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The Edinburgh Balmoral


The term "North British" was a curious snobbery left over from the early days of the union which bound Scotland and England into a United Kingdom. The "best" families had headed notepaper marking their address at North Britain, not Scotland, and in choosing the name the railway company deliberately selected their clientele, seeing Edinburgh not just as a provincial capital but as the centre of a much larger world.

You can see that extraordinary sense of confidence and competition in the building itself. Now it has been restored to the original golden sandstone it is a bold ebullient place, bursting with towers and balconies and topped with a crown. A pugnacious building firmly planting a mixture of European styles - French Renaissance, Dutch dormers - right in the middle of the Scottish capital where, when it opened, cows were still milked in the closes of the old High Street just a few yards across the North Bridge. With the paradoxical juxtaposition of progress, the poor died of cholera in overcrowded slums within a sniffing distance of the palatial bathrooms of the grand cosmopolitan hotel. But the North British was a sign of the future heralded by the railways, the newly opened Forth Bridge and the electric lights switched on in Princess Street just seven years earlier.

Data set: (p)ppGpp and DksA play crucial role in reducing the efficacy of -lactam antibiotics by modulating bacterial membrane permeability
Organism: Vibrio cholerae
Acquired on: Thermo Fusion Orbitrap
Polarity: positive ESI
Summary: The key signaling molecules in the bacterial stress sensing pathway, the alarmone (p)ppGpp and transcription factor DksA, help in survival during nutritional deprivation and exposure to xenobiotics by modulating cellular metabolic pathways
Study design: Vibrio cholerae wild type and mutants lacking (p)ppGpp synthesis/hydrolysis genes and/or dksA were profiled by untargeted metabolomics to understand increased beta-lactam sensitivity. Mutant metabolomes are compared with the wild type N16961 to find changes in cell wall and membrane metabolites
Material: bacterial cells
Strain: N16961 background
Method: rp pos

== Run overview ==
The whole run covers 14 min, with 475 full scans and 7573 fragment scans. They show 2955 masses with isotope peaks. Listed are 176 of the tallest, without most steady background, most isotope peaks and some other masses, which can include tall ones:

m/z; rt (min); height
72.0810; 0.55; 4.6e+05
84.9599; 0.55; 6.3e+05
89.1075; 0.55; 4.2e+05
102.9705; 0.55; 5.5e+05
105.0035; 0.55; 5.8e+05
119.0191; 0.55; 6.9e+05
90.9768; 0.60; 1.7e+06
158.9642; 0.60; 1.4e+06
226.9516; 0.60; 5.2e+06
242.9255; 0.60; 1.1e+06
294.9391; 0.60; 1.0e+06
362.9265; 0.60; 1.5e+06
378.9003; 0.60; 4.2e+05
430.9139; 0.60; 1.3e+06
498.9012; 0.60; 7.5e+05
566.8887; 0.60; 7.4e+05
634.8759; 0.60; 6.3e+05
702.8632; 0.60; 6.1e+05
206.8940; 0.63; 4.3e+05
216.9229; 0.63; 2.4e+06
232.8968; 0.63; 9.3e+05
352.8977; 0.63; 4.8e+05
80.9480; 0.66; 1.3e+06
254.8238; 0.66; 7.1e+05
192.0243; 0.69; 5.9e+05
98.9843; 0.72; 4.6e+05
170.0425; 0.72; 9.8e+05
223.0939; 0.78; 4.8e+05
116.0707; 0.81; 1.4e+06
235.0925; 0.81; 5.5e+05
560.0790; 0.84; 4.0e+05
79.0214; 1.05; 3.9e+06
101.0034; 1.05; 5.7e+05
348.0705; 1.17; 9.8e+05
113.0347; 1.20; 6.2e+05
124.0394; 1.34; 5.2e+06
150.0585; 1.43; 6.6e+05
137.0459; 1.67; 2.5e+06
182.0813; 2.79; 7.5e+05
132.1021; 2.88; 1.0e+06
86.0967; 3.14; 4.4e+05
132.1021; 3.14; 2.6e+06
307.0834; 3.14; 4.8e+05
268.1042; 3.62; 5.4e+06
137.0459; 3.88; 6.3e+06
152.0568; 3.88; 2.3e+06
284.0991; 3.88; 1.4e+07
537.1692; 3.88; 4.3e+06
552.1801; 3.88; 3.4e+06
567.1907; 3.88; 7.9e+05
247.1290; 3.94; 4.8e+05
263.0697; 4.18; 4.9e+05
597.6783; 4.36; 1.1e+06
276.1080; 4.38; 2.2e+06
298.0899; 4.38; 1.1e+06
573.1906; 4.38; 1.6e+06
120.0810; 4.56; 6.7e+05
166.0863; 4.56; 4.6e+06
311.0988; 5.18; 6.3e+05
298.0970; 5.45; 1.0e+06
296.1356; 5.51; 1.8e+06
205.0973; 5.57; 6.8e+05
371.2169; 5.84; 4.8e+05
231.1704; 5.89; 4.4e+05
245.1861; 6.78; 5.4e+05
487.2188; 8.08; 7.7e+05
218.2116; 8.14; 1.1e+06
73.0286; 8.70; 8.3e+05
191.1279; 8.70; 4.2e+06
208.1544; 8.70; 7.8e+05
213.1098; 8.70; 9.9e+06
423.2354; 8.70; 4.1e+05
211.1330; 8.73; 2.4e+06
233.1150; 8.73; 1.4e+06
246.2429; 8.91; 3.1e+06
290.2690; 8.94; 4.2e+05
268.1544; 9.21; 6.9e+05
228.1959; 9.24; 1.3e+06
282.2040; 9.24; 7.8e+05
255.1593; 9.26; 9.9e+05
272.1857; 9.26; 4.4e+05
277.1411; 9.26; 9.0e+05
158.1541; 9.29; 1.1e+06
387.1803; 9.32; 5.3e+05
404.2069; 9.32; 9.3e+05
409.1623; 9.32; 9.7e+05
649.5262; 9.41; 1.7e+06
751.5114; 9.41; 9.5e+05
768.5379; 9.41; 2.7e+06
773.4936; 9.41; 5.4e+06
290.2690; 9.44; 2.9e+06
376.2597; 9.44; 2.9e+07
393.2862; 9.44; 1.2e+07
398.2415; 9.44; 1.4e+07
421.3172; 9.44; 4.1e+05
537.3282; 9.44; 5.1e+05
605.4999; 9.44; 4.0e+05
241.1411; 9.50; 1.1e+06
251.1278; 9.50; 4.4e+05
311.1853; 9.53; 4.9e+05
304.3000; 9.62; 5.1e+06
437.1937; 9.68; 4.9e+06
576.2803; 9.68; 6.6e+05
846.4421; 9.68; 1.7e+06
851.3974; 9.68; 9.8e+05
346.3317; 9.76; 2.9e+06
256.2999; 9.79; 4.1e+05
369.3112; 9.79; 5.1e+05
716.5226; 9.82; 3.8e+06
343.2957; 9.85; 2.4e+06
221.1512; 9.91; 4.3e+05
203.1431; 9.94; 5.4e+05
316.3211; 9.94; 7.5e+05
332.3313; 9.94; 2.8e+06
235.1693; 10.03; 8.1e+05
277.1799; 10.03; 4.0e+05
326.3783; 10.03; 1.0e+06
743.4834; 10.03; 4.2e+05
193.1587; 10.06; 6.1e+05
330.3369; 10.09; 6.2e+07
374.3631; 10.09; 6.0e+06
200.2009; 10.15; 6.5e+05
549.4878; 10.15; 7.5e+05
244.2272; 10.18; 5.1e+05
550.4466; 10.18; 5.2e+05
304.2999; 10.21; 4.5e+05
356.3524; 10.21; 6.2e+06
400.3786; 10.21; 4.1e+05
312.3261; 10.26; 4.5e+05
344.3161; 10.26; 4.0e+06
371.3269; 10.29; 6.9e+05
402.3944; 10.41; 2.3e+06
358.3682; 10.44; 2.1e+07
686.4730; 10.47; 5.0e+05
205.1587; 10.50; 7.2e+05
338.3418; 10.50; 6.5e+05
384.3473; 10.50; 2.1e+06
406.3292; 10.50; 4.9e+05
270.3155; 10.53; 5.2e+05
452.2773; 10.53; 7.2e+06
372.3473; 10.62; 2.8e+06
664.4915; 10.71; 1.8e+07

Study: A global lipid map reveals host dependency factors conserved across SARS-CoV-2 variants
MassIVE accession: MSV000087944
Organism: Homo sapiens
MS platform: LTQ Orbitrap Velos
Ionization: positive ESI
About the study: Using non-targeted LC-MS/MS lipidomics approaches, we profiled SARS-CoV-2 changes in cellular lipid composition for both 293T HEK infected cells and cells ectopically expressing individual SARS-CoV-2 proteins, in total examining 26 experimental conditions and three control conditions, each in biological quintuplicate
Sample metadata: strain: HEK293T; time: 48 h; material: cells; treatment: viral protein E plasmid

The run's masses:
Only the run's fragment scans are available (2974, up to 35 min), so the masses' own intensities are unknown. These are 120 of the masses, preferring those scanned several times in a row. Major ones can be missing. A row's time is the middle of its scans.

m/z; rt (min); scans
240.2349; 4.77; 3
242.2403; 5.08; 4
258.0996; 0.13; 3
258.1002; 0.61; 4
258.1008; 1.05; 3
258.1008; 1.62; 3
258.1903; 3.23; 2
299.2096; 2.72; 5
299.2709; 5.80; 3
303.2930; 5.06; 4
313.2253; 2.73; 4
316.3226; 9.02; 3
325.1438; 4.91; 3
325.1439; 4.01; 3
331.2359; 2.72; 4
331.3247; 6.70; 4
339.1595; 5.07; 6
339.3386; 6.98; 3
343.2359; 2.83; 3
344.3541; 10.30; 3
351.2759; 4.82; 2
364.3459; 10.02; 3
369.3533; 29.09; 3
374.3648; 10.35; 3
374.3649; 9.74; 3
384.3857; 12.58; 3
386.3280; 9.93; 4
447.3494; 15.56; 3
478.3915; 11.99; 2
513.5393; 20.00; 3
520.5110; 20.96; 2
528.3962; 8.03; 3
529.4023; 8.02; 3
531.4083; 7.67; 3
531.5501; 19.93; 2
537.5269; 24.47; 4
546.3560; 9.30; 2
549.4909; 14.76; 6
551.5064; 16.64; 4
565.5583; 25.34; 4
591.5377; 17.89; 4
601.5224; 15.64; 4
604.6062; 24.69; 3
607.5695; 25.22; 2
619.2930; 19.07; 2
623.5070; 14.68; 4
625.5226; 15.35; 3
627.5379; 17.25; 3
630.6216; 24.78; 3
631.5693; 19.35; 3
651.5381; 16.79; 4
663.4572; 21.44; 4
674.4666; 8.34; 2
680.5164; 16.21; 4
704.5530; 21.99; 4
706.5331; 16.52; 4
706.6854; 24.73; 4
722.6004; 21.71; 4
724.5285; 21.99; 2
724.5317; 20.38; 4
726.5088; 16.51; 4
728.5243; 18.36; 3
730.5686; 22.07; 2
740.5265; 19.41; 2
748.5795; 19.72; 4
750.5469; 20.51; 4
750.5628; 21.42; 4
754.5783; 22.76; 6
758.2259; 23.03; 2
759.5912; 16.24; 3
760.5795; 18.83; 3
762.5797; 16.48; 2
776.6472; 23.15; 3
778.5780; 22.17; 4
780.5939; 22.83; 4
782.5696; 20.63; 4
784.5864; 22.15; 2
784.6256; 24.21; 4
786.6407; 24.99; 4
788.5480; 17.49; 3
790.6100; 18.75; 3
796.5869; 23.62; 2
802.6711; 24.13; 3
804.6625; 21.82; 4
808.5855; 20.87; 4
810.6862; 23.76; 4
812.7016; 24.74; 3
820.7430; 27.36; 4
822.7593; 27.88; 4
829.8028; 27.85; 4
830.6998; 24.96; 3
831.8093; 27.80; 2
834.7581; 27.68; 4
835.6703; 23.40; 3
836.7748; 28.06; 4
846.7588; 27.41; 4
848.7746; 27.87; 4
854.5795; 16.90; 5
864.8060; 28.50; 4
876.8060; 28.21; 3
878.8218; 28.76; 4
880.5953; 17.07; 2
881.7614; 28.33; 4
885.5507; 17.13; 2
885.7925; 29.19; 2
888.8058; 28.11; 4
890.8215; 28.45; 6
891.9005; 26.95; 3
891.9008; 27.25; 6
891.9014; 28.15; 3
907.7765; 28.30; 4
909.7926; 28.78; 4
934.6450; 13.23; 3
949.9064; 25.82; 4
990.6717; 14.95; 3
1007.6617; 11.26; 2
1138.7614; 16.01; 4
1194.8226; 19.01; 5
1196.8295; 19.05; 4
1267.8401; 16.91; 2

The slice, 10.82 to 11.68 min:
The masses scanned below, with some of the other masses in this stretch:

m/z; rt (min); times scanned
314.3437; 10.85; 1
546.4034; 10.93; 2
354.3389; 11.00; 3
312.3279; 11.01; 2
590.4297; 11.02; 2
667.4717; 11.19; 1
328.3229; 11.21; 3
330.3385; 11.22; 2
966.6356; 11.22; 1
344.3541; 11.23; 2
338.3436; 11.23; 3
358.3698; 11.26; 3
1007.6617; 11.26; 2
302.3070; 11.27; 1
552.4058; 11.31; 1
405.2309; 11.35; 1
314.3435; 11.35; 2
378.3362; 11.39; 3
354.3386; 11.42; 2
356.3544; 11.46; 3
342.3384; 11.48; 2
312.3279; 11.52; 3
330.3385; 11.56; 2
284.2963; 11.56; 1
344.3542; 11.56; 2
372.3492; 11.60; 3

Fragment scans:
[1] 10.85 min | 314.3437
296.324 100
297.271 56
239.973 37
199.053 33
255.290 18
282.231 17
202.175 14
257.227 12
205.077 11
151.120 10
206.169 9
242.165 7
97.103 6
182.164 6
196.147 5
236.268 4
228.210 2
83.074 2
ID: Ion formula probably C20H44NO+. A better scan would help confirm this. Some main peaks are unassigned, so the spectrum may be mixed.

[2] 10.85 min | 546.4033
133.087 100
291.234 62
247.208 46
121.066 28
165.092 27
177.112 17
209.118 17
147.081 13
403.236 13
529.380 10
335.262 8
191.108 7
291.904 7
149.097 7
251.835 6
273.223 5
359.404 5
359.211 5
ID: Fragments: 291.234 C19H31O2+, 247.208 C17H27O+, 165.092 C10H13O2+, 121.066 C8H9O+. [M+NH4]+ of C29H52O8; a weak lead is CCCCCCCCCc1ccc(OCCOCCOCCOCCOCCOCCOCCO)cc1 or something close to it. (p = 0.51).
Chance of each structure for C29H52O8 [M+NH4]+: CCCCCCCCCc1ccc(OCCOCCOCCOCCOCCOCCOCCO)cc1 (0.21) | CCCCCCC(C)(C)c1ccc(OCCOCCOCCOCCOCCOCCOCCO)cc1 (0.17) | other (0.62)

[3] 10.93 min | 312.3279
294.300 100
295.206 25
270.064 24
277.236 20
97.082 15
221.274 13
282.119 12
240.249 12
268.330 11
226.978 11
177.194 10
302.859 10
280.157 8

A circus on North Bridge: The hotel under construction in the background Growing prosperity was celebrated in the number of important organisations which liked to be seen celebrating at the North British Hotel. While international celebrities arrived at Waverley Station, local VIPs went in through the front door. Anyone who was anyone automatically went to the hotel which could cope with dinner for 450. The Cockburn Association, which had been horrified by the general bad taste of the building, came to accept it as a "friendly monster". The North British clock acted as a focal point for generations of the hurrying public and by tradition was kept a few minutes fast to give them time to catch their trains.

As a railway hotel the North British settled down for a long comfortable reputation of being taken for granted: part of the city scenery.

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